Last edited by sunithaya; 12-01-2008 at 08:20 PM. Reason: centering graphics
    You never change things by fighting the existing reality. To change
    something, build a new model that makes the existing model obsolete.

    --R. Buckminster Fuller

  10. #10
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    Re: Robotic Marionette

    OK, so then, after careful consideration and encouragement from my mentor, Deborah Ascheim the robo-puppet went from 5.5 meters to 45cm, quite a change in every respect. But I liked it more and more. (and so did my wife and my wallet!)

    I re-designed the body to take advantage of the superb Püterschein system described by W.A. Dwiggins in his 1939 handbook "Marionette in Motion." published and authored by Dwiggins under the pseudonym "Hermann Püterschein"

    The basic and extraordinarily simple idea is that when designing the mechanics of a marionette, you consider gravity as the only force operating on it, and that "...your function with the string is simply to control the motion that results from the pull of gravity.

    I find that Dwiggins work, considering the scope, quality and influence on the design world, is grossly underrepresented on the web. The link I offered above which is one of the more complete (at least it mentions that he was a puppeteer in addition to an influential book and typography designer) attests to that.


    Based on one of Dwiggins models as a starting point I proceeded to modify the proportions, center of gravity etc. to fit the Creator's body.



    This sequence shows the progression from the original proportions of a female marionette body based on the Püterschein system and the modifications it went through to achieve the desired proportions. Figures 1-3 show the position of lead weights in the shin and the pelvis (grey markers). In figure #4 you can see (red dots) the alignment of the different parts of the body. Once the parts are constructed but before they are completely finished each one needs to be counterbalanced so that with minimum effort and resources (servos, number of strings) the marionette can achieve a maximum of expressivity.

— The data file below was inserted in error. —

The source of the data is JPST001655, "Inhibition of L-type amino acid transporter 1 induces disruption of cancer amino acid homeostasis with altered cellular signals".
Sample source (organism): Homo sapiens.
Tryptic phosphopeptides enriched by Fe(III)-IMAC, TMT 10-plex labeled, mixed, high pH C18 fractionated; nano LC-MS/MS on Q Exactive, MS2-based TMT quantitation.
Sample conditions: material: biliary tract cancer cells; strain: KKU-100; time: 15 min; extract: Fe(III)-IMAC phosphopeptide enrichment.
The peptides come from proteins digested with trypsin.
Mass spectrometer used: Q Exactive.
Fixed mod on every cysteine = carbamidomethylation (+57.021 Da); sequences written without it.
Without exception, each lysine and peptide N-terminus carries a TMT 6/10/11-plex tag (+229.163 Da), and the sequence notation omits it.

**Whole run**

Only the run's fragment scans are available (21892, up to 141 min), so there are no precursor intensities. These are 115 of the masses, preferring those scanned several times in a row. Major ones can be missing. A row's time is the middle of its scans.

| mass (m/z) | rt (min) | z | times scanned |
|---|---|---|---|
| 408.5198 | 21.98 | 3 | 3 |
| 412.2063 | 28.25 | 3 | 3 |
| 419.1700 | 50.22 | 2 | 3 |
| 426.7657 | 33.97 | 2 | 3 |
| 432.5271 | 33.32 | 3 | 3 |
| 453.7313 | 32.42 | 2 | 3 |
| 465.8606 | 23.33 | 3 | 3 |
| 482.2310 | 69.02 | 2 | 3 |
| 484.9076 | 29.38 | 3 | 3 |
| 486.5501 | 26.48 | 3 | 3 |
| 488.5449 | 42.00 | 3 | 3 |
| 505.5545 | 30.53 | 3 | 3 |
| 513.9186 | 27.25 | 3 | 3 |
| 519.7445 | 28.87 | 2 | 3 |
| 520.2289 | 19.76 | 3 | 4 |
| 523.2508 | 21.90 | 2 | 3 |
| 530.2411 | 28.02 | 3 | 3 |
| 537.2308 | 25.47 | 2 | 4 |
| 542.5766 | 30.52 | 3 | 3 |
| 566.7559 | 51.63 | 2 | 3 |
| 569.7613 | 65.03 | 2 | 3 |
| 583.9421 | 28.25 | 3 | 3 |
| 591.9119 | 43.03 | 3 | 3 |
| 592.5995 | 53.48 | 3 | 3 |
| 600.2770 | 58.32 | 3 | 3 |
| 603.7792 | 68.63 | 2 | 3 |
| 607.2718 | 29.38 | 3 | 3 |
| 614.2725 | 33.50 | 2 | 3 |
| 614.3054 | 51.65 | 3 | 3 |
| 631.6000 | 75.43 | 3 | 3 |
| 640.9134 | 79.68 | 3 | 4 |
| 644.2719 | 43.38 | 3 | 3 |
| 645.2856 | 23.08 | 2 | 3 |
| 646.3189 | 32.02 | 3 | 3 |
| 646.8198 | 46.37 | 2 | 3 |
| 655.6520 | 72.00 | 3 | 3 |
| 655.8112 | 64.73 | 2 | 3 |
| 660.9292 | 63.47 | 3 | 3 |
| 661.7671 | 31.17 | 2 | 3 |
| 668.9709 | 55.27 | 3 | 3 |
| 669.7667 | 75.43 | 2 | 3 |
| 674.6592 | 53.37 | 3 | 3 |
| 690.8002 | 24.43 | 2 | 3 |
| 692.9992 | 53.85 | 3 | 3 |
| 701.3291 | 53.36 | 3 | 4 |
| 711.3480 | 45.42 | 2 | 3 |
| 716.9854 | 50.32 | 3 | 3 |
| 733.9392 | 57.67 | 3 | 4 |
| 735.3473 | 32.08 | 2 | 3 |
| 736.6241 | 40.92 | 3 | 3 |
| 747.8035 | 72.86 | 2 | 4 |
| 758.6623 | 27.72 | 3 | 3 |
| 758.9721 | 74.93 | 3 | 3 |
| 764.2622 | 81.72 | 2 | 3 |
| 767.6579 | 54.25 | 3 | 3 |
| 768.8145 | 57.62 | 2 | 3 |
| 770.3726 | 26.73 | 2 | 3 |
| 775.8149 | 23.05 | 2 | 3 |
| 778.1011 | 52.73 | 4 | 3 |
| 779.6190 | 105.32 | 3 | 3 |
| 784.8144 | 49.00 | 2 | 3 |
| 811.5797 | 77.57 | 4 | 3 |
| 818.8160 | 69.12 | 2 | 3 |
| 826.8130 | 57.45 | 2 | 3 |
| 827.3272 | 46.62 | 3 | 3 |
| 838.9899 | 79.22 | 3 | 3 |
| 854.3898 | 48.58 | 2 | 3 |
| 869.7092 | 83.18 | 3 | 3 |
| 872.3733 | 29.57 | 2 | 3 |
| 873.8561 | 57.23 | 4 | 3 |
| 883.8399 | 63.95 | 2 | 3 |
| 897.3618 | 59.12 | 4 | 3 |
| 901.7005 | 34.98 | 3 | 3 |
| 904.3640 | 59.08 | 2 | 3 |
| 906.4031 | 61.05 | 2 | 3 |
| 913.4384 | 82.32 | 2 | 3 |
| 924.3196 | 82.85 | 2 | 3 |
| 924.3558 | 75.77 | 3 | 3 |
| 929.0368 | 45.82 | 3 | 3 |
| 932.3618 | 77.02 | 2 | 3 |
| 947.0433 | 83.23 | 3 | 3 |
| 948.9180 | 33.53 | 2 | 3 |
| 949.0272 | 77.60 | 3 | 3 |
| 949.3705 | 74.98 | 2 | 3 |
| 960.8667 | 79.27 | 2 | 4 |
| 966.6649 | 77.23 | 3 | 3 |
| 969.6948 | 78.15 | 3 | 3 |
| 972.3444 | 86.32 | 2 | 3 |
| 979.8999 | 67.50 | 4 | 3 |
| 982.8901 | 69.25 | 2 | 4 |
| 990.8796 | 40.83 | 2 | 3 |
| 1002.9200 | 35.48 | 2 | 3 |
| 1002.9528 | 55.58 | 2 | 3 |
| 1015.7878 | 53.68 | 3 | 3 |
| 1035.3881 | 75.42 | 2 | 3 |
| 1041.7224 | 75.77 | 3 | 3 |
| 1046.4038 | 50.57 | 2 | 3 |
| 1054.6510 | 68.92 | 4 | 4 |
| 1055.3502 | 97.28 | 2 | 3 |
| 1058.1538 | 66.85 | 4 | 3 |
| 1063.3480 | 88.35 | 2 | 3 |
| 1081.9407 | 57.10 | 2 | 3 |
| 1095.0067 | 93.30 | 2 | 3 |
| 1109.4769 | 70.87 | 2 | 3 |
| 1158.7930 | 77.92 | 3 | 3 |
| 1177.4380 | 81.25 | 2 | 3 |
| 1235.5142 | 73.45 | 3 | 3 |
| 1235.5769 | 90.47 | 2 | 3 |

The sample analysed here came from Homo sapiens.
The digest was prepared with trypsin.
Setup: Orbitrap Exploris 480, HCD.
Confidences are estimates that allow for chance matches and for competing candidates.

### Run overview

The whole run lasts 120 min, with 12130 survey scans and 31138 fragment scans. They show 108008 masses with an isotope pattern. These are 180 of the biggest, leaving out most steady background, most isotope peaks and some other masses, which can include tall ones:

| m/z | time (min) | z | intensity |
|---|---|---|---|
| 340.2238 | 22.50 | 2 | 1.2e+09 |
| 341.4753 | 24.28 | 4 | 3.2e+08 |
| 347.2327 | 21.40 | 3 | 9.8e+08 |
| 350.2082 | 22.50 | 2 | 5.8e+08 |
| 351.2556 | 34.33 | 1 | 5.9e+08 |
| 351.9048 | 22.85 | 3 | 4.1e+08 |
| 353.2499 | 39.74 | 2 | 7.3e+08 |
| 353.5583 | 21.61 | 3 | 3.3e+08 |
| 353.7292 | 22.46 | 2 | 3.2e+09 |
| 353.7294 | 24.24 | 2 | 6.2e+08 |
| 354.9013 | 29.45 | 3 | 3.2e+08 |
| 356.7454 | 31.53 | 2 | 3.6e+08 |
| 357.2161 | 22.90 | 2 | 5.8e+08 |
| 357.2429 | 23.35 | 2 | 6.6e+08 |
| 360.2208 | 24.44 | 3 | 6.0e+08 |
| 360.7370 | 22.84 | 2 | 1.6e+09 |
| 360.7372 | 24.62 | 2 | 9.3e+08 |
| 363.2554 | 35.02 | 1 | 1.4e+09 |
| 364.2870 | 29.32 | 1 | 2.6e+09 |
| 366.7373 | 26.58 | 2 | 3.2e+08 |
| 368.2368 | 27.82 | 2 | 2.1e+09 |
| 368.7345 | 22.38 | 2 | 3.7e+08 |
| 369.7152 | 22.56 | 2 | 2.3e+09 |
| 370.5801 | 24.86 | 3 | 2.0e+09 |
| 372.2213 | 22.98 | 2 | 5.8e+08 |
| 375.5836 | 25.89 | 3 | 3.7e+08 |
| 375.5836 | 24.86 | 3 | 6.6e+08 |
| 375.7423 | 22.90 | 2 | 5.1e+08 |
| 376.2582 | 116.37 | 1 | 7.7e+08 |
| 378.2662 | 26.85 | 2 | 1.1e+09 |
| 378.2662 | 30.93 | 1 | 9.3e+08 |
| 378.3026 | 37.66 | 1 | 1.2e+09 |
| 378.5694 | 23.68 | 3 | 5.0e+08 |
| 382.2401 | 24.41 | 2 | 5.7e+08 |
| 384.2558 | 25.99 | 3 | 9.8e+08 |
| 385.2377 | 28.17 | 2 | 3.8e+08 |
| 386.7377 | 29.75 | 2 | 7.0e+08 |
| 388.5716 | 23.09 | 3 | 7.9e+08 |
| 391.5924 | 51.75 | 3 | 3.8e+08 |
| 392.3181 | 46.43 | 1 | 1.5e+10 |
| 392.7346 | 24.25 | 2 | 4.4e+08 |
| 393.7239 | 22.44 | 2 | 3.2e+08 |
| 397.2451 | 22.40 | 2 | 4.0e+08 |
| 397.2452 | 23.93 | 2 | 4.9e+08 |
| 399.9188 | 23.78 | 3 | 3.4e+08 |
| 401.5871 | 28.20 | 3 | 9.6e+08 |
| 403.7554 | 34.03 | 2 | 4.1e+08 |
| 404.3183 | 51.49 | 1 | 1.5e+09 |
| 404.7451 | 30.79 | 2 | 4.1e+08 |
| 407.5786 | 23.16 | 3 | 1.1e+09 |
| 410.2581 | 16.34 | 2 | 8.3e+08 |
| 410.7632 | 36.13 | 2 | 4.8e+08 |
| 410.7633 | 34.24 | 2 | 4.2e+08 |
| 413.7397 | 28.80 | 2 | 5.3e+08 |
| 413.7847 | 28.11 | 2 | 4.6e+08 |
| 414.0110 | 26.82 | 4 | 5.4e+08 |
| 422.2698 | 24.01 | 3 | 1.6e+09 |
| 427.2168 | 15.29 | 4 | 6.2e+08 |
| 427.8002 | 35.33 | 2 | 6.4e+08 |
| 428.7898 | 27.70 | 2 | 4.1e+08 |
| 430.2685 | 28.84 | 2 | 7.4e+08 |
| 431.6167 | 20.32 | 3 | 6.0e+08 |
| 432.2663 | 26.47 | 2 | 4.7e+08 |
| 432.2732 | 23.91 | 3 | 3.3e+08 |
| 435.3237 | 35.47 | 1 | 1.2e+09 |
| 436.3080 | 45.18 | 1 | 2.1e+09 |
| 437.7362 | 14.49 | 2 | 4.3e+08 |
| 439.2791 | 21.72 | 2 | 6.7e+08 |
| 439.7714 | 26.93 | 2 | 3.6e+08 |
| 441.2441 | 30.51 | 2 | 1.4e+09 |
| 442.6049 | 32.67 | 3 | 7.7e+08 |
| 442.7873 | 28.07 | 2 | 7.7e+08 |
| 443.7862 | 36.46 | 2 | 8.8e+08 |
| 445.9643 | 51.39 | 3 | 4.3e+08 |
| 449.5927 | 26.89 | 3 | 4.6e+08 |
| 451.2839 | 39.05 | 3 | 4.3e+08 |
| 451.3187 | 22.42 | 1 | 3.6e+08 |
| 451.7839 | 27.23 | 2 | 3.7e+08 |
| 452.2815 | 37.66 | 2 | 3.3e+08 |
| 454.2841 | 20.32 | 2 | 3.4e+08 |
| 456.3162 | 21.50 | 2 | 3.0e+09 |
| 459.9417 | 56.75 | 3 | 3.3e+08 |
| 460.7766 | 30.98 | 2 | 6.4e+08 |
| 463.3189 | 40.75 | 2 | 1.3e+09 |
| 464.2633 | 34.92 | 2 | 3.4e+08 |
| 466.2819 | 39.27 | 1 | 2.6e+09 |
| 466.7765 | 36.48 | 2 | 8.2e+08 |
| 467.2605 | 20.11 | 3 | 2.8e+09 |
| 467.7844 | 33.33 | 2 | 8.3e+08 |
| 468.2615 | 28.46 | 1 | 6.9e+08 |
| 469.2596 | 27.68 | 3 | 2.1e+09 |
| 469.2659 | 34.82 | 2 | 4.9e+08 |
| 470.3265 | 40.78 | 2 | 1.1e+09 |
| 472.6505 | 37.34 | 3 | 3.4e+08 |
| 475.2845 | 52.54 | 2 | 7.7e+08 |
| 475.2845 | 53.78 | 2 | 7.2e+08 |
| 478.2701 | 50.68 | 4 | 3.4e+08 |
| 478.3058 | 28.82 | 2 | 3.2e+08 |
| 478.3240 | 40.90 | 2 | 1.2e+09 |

This of course is a gross simplification but it is the starting template from which the basic blocks will be cut and shaped. After that a careful balance needs to be achieved between all the parts so that it actually let's gravity do most of the work.


    This is Lilith, one of the many characters built and rejected ! by W.A. Dwiggins, although it is...perfect.

    From: "a complete experimental Theatre in Miniature; the Dwiggins Marionettes" by Dorothy Abbe
    the most beautiful and comprehensive book on the master's work. I highly recommend this book to anyone interested in perfection in craft. You might be able to find it at a major library (you can still find it in Amazon where it ranges from $55 to $125, worth every hard-earned penny)

    Gone to eat some pasta, hmmm
    You never change things by fighting the existing reality. To change
    something, build a new model that makes the existing model obsolete.

    --R. Buckminster Fuller